The International Atomic Energy Agency (IAEA) gave an inaugural international training course to help nuclear facilities protect against dangerous cyber attacks. The agency was designed to support national efforts in strengthening nuclear security, and with the ever-present threat of cyber attacks this course was doing just that.
The course, named Protecting Computer-Based Systems in Nuclear Security Regimes, ran over the course of two weeks. The IAEA developed it collaboratively with the United States Department of Energy’s National Nuclear Security Administration. It was hosted in the U.S. by the Idaho National Laboratory and designed as immersive training in computer security’s best practices.
The focus of these sessions will be raising awareness of the major threat of cyber attacks. A majority of businesses, about 58% of them, are worried about cyber attacks, but there could be potentially disastrous effects on nuclear facilities, should they be attacked.
According to Raja Adnan, Director of the IAEA’s Division of Nuclear Security, anyone who has a hand in nuclear security needs to have a complete and thorough understanding of their system’s vulnerabilities. This understanding includes both the prevention of potential cyber attacks and the mitigation of any attacks on the nuclear system.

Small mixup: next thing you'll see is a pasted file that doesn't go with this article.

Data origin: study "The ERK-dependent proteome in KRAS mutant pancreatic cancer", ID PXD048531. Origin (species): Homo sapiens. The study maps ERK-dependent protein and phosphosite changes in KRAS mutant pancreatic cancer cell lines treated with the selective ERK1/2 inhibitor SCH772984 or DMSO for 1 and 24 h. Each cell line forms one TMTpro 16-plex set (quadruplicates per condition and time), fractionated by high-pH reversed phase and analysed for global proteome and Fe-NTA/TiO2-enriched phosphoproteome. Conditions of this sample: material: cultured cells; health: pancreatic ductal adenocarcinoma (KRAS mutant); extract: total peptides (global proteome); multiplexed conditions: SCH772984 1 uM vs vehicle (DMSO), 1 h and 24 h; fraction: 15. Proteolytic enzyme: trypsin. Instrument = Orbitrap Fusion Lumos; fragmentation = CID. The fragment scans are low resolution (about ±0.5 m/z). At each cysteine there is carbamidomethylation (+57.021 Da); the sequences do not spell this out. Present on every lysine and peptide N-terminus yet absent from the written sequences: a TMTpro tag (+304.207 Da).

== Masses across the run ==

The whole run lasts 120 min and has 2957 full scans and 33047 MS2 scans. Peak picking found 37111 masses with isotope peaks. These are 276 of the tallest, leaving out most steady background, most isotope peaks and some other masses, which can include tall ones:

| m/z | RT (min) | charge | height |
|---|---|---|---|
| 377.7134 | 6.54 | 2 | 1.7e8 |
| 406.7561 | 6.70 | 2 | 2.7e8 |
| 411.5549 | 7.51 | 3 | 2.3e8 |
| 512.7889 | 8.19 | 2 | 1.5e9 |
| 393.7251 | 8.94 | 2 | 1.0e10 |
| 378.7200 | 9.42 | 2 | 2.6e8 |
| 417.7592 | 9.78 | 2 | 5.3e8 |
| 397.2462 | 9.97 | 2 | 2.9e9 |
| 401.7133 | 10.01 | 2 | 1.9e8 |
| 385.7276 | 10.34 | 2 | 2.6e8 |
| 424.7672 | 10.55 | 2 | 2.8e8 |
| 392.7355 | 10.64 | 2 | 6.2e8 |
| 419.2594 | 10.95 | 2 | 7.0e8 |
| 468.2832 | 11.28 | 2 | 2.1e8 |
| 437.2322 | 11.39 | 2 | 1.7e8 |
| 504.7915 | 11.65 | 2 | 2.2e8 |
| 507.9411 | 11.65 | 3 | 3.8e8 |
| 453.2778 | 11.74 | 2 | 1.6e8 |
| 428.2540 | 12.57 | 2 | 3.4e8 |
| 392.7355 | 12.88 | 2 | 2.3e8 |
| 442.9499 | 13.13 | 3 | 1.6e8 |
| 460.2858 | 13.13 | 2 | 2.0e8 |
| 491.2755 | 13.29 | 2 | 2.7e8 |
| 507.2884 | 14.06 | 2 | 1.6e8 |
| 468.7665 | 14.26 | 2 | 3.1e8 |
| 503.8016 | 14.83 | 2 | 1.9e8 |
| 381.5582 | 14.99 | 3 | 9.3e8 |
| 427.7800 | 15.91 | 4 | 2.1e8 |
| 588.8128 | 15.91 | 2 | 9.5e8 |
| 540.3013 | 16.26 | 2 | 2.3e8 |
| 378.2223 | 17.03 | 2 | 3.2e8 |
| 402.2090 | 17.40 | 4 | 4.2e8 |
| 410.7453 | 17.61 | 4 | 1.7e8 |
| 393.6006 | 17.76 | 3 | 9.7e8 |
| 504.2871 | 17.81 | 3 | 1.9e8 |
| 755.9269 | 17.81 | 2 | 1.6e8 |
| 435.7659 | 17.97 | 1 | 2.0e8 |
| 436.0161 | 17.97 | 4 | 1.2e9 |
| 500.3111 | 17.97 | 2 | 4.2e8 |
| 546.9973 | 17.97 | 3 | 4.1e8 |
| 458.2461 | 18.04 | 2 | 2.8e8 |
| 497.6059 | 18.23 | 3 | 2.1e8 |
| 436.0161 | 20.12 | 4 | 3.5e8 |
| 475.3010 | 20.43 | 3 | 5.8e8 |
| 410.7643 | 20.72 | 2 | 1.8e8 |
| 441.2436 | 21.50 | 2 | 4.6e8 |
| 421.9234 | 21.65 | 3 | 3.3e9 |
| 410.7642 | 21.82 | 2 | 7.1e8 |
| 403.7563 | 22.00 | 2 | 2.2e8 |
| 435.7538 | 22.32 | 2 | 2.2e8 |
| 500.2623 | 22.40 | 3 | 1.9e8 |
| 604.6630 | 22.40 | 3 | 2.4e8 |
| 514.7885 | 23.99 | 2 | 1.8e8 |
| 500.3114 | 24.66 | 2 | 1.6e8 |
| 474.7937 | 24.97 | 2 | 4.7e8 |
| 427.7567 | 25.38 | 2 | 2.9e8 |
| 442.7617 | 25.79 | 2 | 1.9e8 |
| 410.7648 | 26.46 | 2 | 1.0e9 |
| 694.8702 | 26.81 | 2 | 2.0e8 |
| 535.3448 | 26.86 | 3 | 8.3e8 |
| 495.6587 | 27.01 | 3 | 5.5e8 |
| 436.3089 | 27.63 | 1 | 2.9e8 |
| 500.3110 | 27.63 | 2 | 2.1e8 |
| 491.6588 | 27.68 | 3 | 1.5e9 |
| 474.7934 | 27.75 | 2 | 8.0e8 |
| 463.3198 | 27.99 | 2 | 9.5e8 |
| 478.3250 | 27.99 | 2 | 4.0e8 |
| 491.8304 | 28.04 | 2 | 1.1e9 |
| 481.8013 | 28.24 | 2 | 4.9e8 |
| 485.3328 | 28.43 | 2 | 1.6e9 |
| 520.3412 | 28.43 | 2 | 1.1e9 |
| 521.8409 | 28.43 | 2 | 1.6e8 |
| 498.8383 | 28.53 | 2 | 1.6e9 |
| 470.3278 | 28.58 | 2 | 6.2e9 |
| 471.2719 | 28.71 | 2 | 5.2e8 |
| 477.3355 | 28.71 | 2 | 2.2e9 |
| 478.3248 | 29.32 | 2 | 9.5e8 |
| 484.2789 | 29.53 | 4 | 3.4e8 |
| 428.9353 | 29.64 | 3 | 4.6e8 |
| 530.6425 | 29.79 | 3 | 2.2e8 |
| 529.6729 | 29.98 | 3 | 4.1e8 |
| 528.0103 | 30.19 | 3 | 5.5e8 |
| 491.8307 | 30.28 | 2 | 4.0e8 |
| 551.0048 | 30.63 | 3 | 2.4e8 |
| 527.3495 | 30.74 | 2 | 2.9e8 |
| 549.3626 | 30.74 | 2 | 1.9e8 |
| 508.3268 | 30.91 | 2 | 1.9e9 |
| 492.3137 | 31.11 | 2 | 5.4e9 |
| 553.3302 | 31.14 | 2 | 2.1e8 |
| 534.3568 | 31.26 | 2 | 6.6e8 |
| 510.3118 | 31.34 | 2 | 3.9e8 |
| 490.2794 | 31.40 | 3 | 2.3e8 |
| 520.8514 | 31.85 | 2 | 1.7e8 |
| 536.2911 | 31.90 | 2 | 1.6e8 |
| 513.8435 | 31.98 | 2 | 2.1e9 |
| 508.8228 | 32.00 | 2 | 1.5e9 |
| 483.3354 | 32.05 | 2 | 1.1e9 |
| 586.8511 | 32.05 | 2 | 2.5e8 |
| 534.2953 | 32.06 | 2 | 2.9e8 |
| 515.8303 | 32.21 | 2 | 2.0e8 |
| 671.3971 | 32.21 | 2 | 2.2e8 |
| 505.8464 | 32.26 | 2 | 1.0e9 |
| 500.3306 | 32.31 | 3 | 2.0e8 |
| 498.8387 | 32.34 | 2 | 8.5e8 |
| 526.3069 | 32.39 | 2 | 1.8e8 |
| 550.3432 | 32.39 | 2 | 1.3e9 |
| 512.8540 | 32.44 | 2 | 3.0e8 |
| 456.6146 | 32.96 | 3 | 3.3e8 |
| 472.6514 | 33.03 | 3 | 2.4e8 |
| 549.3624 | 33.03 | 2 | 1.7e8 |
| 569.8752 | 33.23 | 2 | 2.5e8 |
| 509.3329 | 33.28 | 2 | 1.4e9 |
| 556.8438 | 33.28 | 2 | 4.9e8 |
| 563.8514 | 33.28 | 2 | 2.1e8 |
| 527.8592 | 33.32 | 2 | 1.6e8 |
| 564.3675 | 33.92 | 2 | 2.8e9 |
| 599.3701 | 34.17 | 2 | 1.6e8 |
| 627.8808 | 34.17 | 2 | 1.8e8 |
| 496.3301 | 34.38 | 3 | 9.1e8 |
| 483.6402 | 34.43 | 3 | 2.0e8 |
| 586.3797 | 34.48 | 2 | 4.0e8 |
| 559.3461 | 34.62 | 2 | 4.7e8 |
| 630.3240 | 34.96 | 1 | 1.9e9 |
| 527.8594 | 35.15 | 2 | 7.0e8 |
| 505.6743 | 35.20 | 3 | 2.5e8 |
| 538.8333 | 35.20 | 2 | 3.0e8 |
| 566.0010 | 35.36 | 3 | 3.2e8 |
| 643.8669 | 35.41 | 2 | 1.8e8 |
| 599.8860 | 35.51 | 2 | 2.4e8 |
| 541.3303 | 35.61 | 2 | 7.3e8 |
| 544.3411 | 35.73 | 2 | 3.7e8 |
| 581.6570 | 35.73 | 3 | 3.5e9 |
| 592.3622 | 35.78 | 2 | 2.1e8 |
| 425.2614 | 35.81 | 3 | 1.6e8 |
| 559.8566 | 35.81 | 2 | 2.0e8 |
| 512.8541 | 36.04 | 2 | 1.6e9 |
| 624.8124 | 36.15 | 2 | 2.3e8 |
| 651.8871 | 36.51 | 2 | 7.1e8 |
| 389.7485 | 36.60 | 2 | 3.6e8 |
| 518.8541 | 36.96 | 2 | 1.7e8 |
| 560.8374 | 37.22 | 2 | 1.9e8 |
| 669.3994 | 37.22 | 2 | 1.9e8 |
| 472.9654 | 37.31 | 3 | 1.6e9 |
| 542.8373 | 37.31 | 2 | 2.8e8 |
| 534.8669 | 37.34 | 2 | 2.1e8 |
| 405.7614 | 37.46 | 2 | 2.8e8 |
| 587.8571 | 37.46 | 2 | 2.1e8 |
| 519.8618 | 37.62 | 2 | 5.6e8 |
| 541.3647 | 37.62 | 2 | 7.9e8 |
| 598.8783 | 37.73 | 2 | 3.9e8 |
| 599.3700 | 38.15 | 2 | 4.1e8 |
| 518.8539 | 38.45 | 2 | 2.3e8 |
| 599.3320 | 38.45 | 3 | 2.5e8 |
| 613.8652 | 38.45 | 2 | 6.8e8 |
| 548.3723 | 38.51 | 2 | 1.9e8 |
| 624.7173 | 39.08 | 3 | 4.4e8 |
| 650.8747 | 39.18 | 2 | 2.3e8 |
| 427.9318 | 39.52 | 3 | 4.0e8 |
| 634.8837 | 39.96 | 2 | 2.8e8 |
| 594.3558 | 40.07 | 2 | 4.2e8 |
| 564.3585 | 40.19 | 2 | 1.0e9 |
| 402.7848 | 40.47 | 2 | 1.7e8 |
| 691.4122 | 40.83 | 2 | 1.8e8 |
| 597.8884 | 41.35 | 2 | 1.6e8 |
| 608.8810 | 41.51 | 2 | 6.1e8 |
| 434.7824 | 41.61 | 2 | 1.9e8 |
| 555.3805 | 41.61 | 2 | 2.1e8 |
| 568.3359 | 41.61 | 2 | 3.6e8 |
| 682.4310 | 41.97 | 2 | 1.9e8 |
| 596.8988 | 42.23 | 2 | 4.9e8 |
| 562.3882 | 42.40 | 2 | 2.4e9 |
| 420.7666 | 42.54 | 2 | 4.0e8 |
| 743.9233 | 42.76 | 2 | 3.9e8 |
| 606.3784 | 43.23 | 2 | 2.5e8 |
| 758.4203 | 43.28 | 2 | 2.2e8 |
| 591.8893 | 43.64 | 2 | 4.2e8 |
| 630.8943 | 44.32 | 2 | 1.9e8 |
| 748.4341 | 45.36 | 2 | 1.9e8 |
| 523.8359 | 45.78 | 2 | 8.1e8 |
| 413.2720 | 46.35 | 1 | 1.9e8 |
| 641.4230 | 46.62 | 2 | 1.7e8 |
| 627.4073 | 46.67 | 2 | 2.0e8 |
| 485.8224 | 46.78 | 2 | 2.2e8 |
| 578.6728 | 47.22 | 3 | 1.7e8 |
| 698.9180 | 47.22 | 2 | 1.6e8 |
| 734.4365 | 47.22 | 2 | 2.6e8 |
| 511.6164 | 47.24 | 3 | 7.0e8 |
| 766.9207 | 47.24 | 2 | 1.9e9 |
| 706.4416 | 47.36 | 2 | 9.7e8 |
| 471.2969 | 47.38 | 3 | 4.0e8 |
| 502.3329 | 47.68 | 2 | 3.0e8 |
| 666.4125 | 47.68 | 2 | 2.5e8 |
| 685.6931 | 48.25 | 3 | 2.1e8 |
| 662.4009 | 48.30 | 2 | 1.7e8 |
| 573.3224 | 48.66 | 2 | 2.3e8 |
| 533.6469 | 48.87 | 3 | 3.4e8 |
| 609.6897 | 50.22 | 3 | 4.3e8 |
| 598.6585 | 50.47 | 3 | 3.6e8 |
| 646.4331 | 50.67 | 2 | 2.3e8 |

“The IAEA offers a range of training courses in computer security to help ensure that governments and organizations have the necessary technical, regulatory and other tools to succeed when faced with highly skilled adversaries,” said Adnan.
The recent course gave participants the opportunity to test their know-how on mock-ups of the digital systems common in today’s nuclear facilities. These systems use technologies that support security, material accountancy and control, safe operations, and protection of sensitive information. In order to develop the mock-ups in the course, cybersecurity experts from the IAEA and the Department of Energy National Laboratories designed a learning environment with replicated equipment commonly found in nuclear facilities.
This initial course saw a total of 37 participants from 13 countries and it is the first in a planned series of similar training sessions.